Kevin Mervin: Weekend Warrior: A Territorial Soldier's War in Iraq (Mainstream Publishing; 2005; ISBN 978-1840189742; cover, author photograph). I picked this one up (as an eBook) as it covered something I did not even know existed: the Territorial Army in the United Kingdom. I had spent 12 years as a reservist in the U.S. Army and did not know that the UK had the equivalent. Mervin talks about his experiences in the run-up to the invasion of Iraq and the British efforts in and around Basara. There's a good mix of humor (just how many times can one man eat pasta and meatballs for breakfast?), action and suspense (see how Iraq was invaded—by a pair of mechanics—ahead of schedule!) as well as the grimmer side of war: a number of grim tales here about how the citizens of Iraq broke down into tribe-on-tribe fighting. Mervin survives Iraq only to be mistreated at home: he is called a baby killer (sound familiar?), loses his job due to his Territorial Army commitment (so much for the patriotism and support of one's employer!) and eventually has to leave the TA in order to keep a job. Published in 2005, and of a "ground level" view, it (necessarily) does not cover what happened later in Iraq, but it is a fine read from a point of things I do not often encounter.

Mark Owen and Kevin Maurer: No Easy Day: The Autobiography of a Navy Seal—The Firsthand Account of the Mission that Killed Osama Bin Laden (Dutton; 2012; ASIN B008MG1E4A; cover art, historical photograph). Ahead of the controversy which seems to have been attached to this book, I wanted to read it to learn more of the SEALS and of, in particular, the mission that finally "got" Osama Bin Laden. Having read the book, I wonder if many of those who are criticizing it and complaining about the author have actually read it. I find, for example, no boasting here. I find a quiet, careful, thoughtful narrative who emphasizes the positives of training and focus and the bravery and sacrifice of those in the unit (not just him, not any way close—the praise is heaped more on the others!). I was not startled by any "secrets" (it seems that the reaction, to me, from official circles is more of fear of embarassment—not because those circles did anything wrong, but from foot-dragging, mission creep and the desire to stick an oar in where it might do more wrong than good). I don't even find anything overtly political (towards or against either side of the aisle). We need to celebrate our victories, to praise those who sacrifice, this book does both. A fast read and I've already loaned my copy out (I have both the paper and electronic versions) three times. Highly recommended.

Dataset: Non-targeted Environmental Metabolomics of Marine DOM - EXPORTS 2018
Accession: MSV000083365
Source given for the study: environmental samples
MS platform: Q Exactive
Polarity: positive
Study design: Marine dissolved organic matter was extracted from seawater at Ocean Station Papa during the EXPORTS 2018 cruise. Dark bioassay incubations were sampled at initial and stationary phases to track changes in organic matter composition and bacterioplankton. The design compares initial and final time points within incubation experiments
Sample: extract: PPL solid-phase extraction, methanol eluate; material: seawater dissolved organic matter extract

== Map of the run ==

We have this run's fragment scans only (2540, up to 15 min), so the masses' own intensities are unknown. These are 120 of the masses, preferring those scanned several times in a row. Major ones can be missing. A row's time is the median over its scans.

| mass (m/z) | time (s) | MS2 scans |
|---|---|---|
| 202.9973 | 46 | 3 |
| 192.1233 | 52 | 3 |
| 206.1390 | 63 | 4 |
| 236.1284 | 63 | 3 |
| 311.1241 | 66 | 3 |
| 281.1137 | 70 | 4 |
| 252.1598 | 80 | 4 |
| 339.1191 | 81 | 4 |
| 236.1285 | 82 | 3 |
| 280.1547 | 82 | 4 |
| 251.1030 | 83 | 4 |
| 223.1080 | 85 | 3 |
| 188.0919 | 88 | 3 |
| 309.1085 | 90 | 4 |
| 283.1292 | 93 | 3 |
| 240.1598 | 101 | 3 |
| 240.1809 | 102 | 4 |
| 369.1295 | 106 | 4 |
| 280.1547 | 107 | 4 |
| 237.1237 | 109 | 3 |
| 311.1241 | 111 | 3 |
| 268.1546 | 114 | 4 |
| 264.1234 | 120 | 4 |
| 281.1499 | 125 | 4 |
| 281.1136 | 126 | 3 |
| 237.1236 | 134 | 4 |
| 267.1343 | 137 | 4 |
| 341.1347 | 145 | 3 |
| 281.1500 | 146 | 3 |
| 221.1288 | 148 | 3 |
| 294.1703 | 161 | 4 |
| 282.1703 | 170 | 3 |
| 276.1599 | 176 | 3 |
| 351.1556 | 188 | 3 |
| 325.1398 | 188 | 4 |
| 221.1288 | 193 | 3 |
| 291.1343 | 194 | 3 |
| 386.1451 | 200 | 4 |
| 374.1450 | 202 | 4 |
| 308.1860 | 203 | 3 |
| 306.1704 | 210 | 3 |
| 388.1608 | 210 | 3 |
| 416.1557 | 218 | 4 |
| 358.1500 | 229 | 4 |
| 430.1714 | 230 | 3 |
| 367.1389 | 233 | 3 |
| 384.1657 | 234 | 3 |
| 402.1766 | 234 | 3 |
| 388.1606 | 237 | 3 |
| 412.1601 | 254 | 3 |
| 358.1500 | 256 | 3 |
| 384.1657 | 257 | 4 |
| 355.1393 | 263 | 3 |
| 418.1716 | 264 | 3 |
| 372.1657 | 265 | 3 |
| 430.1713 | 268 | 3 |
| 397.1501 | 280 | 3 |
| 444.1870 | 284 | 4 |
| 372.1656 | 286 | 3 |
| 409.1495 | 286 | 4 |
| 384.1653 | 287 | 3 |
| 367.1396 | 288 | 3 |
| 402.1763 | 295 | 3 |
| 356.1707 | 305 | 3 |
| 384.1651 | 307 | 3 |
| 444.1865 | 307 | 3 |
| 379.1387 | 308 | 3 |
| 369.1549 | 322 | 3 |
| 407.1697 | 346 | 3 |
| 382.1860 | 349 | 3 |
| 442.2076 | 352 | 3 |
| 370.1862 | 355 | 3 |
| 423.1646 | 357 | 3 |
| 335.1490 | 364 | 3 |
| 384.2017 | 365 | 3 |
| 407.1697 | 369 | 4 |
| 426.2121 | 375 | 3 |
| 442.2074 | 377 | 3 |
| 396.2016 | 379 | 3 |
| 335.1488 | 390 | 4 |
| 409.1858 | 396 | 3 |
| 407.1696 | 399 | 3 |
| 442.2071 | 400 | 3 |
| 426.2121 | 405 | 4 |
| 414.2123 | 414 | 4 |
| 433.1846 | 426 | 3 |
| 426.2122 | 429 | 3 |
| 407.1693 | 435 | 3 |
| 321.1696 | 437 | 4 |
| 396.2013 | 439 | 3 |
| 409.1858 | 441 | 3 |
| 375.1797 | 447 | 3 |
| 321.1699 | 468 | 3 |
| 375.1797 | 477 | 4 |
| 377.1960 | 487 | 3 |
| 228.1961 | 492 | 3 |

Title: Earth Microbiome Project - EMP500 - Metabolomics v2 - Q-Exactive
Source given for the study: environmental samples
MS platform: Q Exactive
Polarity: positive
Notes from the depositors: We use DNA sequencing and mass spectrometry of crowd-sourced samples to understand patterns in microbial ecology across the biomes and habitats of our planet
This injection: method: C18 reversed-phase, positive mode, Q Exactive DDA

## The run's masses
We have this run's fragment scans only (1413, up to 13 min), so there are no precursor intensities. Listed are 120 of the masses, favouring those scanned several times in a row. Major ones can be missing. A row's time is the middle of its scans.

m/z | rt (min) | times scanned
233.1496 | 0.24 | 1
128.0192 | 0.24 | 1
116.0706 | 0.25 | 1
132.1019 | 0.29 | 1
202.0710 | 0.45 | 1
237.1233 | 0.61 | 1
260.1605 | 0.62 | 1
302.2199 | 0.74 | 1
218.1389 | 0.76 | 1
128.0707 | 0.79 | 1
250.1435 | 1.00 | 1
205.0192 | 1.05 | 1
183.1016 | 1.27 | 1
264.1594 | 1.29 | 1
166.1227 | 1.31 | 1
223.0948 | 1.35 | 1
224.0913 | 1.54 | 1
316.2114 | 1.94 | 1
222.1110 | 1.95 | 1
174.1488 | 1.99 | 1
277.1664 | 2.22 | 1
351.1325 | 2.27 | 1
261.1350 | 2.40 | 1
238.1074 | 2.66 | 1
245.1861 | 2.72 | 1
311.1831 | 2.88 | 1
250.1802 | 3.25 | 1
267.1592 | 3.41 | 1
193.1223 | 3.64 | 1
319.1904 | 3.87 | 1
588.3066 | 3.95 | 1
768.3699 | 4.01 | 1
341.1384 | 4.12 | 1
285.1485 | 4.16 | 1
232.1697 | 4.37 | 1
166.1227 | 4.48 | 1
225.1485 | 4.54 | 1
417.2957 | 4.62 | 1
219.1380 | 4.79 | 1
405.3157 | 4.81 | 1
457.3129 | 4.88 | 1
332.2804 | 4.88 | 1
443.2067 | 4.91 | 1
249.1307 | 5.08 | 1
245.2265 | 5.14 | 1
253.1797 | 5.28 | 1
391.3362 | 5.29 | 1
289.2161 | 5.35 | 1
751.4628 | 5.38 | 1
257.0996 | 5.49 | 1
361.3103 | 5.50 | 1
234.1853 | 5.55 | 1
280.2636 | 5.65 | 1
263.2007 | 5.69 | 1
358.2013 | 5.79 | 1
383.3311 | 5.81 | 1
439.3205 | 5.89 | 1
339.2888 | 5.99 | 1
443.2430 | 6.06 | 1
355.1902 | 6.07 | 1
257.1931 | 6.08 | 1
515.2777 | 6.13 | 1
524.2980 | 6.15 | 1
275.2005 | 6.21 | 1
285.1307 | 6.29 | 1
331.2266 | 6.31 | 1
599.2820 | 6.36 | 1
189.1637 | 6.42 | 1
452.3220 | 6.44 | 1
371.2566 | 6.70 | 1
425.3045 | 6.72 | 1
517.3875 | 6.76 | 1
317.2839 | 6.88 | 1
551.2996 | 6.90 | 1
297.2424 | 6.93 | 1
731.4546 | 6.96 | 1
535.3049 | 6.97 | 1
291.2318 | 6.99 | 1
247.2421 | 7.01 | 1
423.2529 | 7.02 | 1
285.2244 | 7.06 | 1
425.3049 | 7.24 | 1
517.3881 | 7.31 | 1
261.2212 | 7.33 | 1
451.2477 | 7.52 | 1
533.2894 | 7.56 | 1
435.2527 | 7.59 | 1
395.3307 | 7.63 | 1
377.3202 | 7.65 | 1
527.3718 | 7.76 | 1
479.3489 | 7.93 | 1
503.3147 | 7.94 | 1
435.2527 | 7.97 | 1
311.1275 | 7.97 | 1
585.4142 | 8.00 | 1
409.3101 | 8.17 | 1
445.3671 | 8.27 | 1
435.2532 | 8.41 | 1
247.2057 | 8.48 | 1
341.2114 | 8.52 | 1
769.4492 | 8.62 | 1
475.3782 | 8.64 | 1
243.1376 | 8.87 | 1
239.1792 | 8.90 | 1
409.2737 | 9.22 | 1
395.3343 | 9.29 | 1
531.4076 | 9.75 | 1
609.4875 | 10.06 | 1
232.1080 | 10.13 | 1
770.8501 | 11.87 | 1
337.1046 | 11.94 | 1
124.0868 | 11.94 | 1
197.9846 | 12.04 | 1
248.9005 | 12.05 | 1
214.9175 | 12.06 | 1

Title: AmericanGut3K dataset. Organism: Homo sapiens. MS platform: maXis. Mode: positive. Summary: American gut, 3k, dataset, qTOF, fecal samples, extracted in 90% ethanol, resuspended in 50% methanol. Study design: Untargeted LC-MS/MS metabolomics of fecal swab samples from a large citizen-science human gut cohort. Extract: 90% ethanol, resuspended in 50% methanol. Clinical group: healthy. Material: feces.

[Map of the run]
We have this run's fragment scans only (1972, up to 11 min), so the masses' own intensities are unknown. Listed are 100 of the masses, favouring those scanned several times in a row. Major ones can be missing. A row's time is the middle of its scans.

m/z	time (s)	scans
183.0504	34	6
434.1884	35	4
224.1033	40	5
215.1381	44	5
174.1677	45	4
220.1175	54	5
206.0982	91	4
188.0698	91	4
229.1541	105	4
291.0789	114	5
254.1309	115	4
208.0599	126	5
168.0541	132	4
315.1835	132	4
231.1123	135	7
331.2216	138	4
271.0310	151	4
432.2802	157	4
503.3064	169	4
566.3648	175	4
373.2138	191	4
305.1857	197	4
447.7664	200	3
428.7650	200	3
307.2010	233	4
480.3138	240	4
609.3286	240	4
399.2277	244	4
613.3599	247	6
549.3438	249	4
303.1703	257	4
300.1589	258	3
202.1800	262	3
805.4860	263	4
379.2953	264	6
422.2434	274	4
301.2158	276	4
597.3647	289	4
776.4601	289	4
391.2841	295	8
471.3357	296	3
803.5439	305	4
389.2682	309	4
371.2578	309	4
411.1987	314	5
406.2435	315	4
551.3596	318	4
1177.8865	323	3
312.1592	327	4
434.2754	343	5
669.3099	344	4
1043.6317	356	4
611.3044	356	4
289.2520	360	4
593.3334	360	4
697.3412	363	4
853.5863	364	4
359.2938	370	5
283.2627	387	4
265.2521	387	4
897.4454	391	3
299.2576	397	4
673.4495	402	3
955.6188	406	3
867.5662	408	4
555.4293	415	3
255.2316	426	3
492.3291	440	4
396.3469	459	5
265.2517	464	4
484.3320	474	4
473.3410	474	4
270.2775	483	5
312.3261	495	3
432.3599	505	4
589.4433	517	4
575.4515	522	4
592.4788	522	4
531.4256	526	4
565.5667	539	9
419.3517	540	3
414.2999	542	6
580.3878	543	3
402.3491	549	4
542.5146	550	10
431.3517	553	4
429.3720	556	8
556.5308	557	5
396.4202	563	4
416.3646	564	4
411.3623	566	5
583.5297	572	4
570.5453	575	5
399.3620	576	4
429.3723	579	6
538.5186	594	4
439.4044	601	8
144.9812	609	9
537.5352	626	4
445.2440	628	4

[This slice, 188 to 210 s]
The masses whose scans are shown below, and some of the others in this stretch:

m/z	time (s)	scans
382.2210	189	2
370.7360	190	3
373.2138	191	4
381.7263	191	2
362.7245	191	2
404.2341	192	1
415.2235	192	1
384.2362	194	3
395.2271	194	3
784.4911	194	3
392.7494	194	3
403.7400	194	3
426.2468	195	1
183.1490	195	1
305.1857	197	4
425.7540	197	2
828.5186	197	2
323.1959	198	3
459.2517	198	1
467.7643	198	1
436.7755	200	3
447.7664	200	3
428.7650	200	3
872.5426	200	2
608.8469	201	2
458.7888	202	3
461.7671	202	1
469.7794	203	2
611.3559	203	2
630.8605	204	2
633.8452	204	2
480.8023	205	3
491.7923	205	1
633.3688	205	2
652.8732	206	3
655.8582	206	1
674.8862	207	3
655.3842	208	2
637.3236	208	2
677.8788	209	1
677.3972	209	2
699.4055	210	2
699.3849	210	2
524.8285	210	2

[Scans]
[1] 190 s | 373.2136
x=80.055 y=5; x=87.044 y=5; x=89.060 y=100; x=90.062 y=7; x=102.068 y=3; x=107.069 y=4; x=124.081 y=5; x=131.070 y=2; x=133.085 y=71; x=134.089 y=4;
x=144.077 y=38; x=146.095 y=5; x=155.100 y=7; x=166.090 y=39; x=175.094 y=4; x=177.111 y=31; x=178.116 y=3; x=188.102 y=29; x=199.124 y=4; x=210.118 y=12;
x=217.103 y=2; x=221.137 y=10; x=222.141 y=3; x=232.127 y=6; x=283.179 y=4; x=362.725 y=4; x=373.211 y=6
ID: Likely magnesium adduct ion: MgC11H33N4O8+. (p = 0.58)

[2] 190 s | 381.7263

Lewis Sorley: A Better War: The Unexamined Victories and Final Tragedy of America's Last Years in Vietnam (Harvest/Harcourt; 1999; ISBN 978-0-15-601309-3; cover, historical photograph). Sorley looks at the involvement of Creighton Abrams in the Vietnam War and how he (and a few other key people) changed the direction of that war. Some historians have taken Sorley to task for "revising" history, but it is possible that the filters used to this point have been pointed too far to the left, if you get my drift. This book was influential in the "surge" strategy first used in Iraq (and later in Afghanistan).
Star Trek Continues

Huh. I wonder what this is all about?
Turbulence